In terms of the evolution of services being offered on mobile applications, South Korea is showing the way.
The big push came when LG Telecom Ltd., the smallest of Korea's three mobile service providers teamed up with the Kookmin bank to launch the ‘Bank on' service. Under this scheme mobile users were able to use smart chips embedded in cell phones for accessing all of the transaction and enquiry based services. The chip-based service automated the authentication of users when they accessed their bank's financial services to make the whole process much faster and convenient. The icing on the cake came with the ability of these chip enabled cell phones to be used simultaneously as cash cards.By October 2004 there were already about 100,000 infrared readers adapted to take payment directly from mobile phone handsets in Korea.
Users can now use their cell phones to pay for everything, from restaurant bills, travel tickets, merchandise and even haircuts.
When Reliance Infocomm, India rolled out its CDMA network, (at the time the mobile market in India was still in its infancy, and data services were almost never heard off) it made sure that all handsets supported Java.The Reliance application platform, also known as R-World brought Java compatibility even to the lower end phones.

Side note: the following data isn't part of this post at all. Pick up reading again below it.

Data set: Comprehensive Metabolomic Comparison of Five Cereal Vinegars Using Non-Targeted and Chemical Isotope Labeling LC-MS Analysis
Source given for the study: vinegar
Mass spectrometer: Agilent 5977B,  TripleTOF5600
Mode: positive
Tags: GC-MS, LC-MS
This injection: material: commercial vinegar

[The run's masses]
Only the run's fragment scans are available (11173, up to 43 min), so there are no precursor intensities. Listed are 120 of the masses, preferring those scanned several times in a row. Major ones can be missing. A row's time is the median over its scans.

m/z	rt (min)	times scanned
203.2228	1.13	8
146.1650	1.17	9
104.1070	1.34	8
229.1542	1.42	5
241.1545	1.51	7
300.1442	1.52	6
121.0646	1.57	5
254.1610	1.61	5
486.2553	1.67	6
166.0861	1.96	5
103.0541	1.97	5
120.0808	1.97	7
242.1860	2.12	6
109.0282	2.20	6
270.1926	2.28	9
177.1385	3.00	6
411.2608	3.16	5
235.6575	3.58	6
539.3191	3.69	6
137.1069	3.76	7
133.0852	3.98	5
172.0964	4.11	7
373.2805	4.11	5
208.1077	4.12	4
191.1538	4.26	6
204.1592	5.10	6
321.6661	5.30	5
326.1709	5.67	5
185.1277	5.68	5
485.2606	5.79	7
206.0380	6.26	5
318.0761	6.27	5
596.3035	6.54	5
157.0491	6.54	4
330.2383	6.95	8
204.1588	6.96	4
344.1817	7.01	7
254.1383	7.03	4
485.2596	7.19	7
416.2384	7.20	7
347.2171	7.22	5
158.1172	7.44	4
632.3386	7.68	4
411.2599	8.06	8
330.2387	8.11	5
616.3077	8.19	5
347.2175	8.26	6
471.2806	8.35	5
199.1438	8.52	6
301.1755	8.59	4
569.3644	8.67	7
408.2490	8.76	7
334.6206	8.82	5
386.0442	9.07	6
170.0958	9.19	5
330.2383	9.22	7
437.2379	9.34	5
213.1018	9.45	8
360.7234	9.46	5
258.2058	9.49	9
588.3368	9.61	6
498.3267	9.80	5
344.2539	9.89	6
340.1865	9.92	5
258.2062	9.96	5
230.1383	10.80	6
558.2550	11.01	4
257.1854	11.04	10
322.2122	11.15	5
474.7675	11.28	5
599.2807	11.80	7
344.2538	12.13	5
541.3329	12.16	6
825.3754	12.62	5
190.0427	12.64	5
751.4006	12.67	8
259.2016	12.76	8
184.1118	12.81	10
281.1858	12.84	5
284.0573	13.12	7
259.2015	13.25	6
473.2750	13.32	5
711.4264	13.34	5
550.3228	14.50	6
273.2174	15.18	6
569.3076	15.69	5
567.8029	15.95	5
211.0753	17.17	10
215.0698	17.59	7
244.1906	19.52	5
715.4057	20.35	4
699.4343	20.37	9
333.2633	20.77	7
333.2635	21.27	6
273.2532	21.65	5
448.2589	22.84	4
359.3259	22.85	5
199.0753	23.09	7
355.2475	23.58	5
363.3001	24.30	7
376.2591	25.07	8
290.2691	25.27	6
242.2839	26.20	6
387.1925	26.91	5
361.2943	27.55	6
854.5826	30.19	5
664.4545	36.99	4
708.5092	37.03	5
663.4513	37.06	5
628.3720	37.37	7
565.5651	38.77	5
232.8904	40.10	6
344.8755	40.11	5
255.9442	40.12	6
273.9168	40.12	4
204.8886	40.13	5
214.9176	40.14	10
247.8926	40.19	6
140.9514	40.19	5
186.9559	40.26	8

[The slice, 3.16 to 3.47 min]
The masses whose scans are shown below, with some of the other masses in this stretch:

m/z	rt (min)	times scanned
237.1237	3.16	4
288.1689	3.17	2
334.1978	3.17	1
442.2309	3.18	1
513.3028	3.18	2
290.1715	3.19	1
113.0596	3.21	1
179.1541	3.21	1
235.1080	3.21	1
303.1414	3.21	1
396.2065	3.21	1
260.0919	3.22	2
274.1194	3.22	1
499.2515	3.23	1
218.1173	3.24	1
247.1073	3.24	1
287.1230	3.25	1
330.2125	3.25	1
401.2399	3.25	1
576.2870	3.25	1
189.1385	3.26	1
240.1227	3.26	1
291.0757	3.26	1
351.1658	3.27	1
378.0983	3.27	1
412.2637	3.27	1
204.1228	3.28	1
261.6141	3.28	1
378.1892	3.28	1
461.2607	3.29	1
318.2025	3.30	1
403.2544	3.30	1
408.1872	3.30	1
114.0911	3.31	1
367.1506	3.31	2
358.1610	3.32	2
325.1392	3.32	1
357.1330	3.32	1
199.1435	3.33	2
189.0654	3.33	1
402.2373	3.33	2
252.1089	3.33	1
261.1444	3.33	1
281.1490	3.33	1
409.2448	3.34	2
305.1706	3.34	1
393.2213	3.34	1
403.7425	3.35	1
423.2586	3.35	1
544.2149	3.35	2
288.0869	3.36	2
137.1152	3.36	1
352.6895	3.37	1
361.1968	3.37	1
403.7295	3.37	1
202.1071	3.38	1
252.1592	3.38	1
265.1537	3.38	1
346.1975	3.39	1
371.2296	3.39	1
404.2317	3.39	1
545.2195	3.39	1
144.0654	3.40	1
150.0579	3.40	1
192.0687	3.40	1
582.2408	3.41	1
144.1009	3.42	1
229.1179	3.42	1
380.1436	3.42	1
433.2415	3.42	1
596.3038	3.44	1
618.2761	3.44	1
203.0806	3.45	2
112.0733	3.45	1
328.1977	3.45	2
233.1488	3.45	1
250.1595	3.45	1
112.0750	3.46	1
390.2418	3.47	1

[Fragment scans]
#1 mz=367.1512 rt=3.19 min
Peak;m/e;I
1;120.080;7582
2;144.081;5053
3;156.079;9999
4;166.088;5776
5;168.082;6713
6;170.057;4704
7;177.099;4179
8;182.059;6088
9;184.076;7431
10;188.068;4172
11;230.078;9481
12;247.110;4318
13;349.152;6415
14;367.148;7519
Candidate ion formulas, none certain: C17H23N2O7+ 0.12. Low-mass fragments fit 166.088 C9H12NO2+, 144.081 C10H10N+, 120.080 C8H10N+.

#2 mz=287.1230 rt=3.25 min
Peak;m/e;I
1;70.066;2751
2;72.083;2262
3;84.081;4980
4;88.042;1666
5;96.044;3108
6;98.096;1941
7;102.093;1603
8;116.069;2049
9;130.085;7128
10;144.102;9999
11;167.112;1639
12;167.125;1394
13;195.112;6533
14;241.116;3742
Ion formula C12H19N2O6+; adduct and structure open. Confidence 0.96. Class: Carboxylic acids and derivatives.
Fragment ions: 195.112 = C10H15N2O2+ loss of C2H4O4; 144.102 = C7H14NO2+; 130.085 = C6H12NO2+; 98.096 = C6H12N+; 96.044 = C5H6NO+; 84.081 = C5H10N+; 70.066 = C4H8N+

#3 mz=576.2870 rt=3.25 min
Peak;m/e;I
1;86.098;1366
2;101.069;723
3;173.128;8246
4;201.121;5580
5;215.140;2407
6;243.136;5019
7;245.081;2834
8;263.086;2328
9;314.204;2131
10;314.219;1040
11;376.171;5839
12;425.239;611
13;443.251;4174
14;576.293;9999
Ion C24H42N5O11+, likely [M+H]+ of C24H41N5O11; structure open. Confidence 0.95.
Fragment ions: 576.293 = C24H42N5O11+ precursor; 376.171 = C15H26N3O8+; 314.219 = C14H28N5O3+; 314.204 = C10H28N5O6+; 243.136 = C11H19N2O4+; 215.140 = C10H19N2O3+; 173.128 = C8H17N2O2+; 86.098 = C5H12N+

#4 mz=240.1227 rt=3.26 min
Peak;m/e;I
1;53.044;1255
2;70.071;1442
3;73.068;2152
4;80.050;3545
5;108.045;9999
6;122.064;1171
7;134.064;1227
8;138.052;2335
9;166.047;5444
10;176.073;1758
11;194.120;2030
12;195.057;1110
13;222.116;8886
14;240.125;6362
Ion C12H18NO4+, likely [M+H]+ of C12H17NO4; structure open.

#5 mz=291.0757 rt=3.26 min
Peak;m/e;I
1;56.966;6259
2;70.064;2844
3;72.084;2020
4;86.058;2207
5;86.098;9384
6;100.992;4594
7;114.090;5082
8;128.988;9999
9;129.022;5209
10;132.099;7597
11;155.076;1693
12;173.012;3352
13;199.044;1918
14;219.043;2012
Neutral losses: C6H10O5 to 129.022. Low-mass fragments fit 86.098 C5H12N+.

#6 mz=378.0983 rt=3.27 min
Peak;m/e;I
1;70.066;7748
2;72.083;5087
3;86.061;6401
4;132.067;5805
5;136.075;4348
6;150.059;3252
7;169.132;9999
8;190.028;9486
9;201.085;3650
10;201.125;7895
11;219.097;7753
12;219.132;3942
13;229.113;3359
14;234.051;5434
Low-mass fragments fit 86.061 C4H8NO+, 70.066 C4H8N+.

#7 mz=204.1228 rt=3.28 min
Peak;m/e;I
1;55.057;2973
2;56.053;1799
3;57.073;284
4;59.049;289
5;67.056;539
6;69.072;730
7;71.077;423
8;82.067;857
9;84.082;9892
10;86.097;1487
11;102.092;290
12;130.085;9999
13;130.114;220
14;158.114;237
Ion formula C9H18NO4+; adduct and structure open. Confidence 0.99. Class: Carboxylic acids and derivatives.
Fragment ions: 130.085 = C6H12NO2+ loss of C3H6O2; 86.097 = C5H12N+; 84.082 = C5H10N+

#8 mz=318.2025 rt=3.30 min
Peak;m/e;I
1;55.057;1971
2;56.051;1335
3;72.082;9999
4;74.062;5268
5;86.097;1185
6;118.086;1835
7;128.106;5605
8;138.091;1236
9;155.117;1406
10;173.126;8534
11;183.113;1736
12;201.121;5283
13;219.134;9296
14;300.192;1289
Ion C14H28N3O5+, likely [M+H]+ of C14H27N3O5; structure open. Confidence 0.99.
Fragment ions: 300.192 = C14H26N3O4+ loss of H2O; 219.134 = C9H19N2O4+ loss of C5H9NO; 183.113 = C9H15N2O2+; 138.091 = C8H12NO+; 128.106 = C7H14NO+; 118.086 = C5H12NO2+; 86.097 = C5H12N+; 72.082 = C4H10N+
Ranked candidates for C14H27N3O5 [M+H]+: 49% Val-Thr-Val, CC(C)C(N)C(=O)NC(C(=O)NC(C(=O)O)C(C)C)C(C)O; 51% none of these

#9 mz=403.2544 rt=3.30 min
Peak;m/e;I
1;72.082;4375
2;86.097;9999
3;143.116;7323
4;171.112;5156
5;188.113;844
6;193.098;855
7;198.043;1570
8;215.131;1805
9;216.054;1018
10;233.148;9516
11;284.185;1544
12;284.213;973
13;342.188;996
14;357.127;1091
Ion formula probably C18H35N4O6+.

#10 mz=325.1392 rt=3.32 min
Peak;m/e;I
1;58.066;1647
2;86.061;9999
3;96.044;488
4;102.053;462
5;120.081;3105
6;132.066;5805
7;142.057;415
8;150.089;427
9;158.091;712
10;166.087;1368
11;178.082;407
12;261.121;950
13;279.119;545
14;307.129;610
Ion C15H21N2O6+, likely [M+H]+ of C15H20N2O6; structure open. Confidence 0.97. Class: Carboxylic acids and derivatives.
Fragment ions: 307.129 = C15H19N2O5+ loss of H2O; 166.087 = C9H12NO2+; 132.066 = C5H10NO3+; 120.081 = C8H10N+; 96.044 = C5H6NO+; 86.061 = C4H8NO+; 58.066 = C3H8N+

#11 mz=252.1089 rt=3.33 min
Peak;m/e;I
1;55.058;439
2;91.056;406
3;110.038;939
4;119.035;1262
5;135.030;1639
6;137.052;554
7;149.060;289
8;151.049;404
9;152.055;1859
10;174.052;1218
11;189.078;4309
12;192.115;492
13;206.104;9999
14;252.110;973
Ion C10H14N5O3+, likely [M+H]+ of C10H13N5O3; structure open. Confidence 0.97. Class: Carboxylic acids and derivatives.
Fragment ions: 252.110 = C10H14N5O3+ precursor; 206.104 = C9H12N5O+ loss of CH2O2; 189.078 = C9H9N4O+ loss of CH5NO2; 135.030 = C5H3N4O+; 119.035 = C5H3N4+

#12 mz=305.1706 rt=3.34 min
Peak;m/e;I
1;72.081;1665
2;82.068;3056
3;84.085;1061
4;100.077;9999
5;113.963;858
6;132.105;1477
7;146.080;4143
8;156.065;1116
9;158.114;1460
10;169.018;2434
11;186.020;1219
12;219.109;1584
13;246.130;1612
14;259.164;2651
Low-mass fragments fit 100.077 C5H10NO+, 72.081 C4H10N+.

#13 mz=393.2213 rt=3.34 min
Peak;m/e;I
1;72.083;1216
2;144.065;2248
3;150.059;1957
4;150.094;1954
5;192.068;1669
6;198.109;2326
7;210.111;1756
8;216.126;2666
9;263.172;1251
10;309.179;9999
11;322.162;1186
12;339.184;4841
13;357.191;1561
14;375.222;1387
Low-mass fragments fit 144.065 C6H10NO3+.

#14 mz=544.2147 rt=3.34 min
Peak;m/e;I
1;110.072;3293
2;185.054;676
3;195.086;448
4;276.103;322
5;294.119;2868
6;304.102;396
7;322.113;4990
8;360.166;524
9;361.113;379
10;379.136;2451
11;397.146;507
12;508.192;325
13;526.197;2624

Reliance used a novel way to overcome the memory limitations of lower-end mobile phones, which hampered deploying of multiple standalone J2ME based clients. Instead of storing applications statically on their cell phones, users access a single menu based application called R-World, which connects them to the Reliance servers. Using the menu based user interface, mobile users select the application, which they want to run and download them over-the-air to their cell phones. These applications are then executed locally on the mobiles.
From mid-2004 Reliance tied up with two of the popular private sector banks, HDFC and ICICI, to provide a host of their enquiry and transaction based mobile banking services through its R-World environment.